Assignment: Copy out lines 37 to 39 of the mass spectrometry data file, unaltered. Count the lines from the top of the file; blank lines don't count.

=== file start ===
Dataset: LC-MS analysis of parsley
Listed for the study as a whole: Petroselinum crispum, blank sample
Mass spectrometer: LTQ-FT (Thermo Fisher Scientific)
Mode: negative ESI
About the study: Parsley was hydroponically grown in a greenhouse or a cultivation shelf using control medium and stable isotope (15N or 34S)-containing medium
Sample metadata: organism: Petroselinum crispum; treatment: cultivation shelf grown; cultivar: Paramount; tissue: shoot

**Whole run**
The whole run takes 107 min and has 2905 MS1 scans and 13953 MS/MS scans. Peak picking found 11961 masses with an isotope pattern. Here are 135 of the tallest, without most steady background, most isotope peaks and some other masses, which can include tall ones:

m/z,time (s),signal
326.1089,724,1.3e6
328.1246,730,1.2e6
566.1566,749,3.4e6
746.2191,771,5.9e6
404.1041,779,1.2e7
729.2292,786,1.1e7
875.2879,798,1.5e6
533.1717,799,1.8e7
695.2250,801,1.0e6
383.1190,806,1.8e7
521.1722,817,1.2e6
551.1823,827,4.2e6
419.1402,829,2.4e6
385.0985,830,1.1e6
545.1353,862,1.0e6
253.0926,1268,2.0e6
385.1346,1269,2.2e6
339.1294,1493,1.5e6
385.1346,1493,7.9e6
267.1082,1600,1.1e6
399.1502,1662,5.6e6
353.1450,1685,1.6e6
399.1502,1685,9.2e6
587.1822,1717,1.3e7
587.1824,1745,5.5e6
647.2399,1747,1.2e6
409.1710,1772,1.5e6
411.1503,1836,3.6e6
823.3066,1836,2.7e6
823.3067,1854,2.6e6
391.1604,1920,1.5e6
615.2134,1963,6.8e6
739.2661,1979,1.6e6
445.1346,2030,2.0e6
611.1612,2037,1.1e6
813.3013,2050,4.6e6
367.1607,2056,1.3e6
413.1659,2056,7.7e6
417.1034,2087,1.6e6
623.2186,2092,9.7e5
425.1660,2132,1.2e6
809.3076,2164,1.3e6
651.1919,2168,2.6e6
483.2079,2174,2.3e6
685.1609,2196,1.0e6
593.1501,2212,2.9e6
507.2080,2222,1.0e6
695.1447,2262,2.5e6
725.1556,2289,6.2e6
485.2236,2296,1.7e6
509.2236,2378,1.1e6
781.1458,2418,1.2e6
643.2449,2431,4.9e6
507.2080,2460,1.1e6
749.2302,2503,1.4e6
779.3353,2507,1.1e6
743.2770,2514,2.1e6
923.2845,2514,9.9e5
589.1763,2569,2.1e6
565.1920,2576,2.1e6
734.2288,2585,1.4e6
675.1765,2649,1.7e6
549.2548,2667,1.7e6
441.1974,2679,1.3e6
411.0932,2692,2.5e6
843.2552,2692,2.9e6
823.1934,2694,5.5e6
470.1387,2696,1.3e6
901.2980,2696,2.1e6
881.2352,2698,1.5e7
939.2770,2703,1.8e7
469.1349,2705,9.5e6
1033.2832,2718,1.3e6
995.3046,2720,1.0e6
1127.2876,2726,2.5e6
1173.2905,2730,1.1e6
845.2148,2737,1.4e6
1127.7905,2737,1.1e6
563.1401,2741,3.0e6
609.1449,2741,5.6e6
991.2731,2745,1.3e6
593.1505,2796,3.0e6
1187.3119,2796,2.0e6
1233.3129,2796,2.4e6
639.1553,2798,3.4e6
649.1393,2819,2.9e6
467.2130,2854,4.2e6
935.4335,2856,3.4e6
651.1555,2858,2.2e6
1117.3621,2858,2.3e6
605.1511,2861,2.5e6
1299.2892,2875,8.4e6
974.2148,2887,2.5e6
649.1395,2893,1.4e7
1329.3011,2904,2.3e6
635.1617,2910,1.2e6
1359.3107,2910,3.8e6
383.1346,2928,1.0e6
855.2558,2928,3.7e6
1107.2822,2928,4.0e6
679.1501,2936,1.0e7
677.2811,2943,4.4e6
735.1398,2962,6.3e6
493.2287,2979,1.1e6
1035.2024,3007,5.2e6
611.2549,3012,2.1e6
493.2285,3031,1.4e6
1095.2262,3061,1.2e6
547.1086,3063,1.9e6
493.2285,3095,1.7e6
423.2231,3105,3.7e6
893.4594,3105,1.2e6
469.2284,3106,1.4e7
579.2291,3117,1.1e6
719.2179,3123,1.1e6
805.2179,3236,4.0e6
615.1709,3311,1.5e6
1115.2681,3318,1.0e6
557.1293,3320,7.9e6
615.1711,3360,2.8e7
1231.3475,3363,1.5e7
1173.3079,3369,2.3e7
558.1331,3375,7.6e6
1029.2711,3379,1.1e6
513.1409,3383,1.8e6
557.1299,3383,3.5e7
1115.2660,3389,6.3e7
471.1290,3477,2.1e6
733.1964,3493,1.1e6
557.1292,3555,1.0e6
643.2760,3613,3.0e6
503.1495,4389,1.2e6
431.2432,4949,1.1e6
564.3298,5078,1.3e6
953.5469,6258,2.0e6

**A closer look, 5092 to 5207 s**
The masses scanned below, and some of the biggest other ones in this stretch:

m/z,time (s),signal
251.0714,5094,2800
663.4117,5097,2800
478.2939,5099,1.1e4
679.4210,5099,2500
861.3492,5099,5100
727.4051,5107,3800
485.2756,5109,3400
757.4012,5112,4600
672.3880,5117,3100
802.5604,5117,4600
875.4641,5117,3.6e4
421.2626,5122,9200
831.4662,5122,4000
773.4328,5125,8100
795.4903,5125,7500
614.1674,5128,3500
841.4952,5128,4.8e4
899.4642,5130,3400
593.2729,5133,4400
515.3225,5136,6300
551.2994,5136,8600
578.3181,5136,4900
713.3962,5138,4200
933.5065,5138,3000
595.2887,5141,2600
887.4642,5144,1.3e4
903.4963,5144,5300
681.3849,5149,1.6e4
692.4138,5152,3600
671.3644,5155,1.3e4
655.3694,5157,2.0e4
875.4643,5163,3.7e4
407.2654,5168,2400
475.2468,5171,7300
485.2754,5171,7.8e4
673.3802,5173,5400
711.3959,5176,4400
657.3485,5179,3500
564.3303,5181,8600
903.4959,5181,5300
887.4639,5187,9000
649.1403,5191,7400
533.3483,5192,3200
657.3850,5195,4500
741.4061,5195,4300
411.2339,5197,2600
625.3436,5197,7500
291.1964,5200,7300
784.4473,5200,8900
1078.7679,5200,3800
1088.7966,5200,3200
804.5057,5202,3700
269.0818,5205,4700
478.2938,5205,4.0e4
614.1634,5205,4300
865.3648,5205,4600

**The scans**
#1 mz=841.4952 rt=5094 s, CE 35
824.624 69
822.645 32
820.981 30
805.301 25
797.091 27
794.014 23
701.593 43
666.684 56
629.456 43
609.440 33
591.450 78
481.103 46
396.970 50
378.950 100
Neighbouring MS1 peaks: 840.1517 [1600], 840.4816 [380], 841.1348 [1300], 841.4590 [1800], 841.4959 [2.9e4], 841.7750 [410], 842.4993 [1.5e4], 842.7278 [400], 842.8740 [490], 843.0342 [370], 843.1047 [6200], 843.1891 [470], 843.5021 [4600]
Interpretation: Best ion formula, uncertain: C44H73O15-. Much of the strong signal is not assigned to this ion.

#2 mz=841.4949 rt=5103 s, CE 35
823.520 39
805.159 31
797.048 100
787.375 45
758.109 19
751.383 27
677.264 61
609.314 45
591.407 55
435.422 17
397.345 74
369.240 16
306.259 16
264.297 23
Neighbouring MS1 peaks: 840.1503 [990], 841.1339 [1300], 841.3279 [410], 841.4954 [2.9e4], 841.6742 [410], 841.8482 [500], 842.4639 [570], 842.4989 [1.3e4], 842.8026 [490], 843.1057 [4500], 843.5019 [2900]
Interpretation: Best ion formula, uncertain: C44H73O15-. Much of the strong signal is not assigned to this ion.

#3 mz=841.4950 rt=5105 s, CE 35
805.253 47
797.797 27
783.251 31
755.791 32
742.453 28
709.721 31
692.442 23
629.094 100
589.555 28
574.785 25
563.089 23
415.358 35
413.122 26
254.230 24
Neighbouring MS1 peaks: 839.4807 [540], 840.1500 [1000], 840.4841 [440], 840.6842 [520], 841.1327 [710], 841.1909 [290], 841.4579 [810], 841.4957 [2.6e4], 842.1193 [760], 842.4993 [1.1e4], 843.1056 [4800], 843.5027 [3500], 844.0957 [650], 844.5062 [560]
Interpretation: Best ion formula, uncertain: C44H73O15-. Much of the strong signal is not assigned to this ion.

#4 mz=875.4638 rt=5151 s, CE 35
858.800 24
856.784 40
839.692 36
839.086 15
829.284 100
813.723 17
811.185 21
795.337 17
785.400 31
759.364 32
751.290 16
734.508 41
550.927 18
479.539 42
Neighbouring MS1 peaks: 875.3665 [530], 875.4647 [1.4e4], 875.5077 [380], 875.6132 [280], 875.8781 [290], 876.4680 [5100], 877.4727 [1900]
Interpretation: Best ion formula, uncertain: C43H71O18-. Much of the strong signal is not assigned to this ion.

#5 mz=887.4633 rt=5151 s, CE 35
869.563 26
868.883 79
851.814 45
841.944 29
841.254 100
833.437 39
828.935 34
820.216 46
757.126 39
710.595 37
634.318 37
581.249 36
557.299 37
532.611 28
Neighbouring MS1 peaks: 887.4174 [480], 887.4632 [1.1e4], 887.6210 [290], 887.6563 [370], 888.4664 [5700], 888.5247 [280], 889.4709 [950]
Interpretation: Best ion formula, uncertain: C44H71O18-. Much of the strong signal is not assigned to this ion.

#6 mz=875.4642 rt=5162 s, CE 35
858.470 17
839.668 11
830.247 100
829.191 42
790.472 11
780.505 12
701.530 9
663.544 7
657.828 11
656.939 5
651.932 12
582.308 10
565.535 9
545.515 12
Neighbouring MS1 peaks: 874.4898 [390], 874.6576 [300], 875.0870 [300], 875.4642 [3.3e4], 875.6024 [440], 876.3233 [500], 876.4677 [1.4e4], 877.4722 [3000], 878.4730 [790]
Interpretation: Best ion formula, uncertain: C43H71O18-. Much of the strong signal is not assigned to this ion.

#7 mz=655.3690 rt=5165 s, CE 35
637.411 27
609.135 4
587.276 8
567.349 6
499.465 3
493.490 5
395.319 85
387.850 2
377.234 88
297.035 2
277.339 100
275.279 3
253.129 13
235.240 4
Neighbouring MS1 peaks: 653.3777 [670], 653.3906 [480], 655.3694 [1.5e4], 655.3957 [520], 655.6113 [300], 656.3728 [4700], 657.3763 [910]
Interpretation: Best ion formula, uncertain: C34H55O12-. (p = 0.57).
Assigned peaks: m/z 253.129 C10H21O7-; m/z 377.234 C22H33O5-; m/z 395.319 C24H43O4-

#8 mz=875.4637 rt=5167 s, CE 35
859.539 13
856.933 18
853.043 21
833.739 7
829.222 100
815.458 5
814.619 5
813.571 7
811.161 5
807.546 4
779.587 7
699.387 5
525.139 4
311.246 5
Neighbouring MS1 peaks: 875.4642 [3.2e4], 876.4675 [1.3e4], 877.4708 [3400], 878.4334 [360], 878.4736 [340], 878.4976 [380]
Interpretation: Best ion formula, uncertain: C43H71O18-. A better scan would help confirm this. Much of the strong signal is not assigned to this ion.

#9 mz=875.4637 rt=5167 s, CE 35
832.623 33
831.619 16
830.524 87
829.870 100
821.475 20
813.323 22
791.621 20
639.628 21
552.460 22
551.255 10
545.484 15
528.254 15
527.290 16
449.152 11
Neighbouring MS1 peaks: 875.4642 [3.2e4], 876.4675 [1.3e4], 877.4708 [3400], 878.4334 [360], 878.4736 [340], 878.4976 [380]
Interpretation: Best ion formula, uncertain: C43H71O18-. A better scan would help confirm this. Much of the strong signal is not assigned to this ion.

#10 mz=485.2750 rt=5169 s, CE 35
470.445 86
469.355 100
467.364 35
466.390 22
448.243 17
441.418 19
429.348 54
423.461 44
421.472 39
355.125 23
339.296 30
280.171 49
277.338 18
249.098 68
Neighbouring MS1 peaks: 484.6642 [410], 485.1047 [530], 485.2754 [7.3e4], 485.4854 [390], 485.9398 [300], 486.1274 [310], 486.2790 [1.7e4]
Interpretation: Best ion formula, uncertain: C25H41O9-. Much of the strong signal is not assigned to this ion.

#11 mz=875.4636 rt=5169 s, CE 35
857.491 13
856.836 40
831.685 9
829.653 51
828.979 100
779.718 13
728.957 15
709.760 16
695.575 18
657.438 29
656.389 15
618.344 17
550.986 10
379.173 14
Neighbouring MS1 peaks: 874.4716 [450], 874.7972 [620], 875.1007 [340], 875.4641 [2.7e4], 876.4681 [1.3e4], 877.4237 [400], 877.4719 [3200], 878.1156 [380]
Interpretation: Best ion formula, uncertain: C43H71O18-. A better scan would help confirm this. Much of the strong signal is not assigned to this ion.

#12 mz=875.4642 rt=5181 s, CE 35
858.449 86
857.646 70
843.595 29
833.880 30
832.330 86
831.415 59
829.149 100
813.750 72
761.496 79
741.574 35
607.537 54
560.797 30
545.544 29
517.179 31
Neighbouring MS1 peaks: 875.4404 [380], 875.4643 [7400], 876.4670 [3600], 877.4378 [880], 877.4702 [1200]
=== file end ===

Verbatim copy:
411.1503,1836,3.6e6
823.3066,1836,2.7e6
823.3067,1854,2.6e6